Cervical pain and injuries are a major health problem globally. Existing neck injury criteria are based on experimental studies that included sled tests performed with volunteers, post-mortem human surrogates and animals. However, none of these studies have addressed the differences between young adults and elderly volunteers to date. Thus, this work analyzed the estimated axial and shear forces, and the bending moment at the craniocervical junction of nine young volunteers (18-30 years old) and four elderly volunteers (>65 years old) in a low-speed frontal deceleration. The study proposed new methods to estimate the inertial properties of the head of the volunteers based on external measurements that reduced the error of previously published methods. The estimated mean peak axial force (Fz) was -164.38 ±35.04 N in the young group and -170.62±49.82 N in the elderly group. The average maximum shear force (Fx) was -224.42±54.39 N and -232.41±19.23 N in the young and elderly group, respectively. Last, the estimated peak bending moment (My) was 13.63±1.09 Nm in the young group and 14.81±1.36 Nm in the elderly group. The neck loads experienced by the elderly group were within the highest values in the present study. Nevertheless, for the group of volunteers included in this study, no substantial differences with age were observed.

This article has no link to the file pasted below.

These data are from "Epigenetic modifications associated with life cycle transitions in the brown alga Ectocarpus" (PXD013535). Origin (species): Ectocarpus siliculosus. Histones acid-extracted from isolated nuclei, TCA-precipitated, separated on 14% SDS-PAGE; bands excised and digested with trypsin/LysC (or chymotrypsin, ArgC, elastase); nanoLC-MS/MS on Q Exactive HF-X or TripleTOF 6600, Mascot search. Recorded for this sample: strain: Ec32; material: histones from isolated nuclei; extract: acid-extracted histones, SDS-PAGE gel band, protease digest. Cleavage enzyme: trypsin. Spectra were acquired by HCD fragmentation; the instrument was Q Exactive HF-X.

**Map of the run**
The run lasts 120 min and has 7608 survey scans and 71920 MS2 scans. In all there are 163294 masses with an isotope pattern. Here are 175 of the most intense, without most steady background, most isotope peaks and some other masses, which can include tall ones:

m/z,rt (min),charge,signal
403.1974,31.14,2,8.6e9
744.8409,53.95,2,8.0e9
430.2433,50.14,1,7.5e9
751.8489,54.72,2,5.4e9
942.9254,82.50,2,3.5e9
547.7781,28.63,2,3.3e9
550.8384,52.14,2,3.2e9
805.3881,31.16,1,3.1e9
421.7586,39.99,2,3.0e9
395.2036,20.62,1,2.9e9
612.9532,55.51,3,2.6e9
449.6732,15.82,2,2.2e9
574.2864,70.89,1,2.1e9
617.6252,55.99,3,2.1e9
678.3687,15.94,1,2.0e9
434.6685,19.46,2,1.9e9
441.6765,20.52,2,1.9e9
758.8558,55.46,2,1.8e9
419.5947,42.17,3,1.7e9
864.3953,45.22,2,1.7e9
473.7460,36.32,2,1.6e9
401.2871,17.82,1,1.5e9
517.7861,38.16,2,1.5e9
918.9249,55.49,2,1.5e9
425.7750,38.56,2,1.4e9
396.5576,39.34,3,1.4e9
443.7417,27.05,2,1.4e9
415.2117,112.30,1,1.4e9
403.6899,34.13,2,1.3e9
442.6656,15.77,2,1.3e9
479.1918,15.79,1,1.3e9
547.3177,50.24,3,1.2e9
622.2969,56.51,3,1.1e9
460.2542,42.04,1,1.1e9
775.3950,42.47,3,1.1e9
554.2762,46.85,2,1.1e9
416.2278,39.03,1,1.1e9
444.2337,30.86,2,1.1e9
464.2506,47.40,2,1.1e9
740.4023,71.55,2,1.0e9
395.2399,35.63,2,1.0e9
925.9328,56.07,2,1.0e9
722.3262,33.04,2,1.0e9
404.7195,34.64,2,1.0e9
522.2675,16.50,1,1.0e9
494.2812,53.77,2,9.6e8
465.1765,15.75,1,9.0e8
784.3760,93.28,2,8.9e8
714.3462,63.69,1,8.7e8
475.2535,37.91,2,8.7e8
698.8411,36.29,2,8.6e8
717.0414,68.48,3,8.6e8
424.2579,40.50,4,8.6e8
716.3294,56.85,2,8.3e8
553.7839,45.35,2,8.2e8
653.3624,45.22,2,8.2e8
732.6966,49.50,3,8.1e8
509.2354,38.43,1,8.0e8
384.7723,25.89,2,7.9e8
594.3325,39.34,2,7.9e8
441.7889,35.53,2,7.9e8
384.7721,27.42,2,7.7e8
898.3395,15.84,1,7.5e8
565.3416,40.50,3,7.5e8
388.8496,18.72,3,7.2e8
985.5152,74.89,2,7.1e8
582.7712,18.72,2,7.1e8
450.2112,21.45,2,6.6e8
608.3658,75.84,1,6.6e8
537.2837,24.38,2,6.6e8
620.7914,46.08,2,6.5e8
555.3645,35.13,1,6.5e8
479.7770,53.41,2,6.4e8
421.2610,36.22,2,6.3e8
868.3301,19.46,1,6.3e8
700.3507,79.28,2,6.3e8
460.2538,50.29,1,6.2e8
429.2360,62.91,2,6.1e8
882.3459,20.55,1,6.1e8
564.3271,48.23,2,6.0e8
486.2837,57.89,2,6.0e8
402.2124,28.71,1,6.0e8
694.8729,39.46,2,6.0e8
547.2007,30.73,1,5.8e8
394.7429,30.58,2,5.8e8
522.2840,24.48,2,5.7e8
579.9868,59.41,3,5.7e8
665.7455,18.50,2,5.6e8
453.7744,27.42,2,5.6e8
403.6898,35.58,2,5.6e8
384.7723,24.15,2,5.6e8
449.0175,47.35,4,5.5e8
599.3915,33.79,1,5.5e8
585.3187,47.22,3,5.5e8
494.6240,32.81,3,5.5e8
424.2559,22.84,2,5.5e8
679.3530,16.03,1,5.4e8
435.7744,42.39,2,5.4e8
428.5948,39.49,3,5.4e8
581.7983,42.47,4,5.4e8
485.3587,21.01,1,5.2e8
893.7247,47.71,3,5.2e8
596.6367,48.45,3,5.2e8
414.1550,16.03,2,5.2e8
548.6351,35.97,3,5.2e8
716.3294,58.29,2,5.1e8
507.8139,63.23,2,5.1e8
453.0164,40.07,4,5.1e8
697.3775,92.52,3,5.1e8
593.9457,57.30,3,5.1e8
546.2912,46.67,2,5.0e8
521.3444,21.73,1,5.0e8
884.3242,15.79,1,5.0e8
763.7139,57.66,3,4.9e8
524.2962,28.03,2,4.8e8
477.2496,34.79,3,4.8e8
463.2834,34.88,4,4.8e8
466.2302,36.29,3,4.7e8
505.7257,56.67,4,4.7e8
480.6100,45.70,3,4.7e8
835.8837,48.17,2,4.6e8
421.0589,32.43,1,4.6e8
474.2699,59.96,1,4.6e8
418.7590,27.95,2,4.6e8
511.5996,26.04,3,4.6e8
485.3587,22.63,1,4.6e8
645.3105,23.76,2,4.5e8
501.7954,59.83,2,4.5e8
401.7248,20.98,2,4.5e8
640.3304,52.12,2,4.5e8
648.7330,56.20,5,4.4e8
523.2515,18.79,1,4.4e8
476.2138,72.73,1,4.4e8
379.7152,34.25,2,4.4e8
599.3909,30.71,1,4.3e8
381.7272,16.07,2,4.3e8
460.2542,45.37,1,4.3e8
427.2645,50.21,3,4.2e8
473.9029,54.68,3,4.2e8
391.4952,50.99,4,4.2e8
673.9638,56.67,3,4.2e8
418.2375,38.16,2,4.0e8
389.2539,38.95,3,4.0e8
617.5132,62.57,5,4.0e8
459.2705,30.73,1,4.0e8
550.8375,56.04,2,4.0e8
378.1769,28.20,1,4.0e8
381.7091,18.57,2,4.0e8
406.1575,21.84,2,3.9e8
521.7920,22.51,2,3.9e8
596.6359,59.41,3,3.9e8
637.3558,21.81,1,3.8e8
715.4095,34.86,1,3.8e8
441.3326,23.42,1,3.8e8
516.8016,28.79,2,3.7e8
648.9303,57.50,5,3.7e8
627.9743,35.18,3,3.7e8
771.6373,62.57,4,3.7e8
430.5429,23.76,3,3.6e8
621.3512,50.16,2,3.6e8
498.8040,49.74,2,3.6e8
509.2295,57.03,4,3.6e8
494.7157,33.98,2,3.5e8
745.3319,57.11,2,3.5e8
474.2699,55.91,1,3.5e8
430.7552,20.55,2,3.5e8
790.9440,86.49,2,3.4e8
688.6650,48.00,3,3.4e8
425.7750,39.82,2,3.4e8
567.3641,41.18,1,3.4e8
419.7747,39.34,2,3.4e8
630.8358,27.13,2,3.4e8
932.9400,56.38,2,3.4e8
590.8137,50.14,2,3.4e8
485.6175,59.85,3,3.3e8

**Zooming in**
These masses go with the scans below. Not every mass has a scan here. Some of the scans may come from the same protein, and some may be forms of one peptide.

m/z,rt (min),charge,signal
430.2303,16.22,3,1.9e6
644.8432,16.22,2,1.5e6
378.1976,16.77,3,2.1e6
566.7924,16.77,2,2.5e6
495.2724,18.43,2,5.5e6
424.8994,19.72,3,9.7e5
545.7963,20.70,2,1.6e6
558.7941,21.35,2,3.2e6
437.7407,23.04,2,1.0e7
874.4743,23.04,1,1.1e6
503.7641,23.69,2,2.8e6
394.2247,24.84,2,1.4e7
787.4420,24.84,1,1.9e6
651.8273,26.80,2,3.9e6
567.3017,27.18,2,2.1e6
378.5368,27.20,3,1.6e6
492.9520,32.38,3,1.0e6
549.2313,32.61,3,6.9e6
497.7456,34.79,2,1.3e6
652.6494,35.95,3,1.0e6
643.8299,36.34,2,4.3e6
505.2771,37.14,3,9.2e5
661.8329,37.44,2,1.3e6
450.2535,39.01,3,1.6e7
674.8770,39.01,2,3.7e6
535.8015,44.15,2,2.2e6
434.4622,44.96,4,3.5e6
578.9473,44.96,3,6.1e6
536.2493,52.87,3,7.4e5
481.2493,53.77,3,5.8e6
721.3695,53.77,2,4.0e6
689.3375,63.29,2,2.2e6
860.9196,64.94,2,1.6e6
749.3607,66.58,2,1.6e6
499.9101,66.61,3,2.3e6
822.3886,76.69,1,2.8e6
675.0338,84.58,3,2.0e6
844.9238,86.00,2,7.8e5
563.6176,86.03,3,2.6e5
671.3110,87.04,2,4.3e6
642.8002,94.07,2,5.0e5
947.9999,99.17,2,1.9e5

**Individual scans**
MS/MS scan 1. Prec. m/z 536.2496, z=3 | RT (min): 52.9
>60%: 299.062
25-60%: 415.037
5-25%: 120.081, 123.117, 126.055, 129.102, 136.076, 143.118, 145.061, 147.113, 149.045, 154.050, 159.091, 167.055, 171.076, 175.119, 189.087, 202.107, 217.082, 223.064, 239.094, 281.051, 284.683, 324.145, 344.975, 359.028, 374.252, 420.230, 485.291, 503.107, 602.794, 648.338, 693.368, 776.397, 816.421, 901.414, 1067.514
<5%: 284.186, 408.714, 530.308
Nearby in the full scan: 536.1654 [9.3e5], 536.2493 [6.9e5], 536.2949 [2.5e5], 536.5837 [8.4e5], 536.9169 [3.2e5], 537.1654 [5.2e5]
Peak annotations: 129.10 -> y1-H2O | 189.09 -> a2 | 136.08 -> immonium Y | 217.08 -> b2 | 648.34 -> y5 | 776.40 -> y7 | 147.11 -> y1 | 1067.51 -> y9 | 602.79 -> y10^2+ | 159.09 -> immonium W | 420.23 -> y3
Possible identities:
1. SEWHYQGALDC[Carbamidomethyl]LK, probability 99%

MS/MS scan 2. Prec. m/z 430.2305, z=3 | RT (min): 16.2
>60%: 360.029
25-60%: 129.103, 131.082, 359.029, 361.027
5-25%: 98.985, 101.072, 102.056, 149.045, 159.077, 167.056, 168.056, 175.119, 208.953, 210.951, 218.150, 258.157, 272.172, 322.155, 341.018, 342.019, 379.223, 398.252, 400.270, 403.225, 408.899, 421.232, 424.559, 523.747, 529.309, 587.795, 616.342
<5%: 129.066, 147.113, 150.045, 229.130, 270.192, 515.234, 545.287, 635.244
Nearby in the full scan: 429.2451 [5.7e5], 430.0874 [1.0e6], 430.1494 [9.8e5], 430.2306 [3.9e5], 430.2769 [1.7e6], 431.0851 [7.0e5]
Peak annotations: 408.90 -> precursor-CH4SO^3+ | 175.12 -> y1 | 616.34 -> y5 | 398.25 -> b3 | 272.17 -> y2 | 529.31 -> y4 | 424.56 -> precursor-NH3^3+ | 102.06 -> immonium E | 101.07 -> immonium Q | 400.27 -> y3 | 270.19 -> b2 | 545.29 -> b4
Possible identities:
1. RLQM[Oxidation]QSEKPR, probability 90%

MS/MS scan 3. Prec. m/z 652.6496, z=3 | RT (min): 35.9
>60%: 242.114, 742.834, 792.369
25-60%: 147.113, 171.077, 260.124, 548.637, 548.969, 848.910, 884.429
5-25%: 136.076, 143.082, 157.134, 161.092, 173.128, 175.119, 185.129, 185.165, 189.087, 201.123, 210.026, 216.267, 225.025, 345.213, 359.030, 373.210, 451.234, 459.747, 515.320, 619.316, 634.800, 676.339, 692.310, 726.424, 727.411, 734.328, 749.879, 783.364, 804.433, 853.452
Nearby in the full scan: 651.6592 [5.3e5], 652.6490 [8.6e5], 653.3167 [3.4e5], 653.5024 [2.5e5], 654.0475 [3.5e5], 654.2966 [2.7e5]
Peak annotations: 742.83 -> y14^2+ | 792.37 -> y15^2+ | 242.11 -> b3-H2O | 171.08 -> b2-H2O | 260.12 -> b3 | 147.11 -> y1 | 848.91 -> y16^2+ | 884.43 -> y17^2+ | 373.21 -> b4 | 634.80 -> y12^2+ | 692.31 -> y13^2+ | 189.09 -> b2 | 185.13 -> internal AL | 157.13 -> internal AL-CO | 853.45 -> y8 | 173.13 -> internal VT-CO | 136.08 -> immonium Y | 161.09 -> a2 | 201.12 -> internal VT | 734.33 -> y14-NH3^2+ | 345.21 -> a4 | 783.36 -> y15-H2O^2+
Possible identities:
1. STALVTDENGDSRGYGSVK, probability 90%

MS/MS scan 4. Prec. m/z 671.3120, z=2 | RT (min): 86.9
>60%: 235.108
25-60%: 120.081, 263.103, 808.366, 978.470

Palabras Clave: Head inertial properties, inverse dynamics, Volunteer testing, Occipital condyle loads, frontal impact
Referencia DOI: 10.3389/fbioe.2021.682974
Aceptado para su publicación.
C.M. Vives-Torres, M. Valdano, J.R. Jiménez-Octavio, J. Muehlbauer, S. Schick, S. Peldschus, F.J. López-Valdés. Comparison of upper neck loading in young adult and elderly volunteers during low speed frontal impacts. Frontiers in Bioengineering and Biotechnology.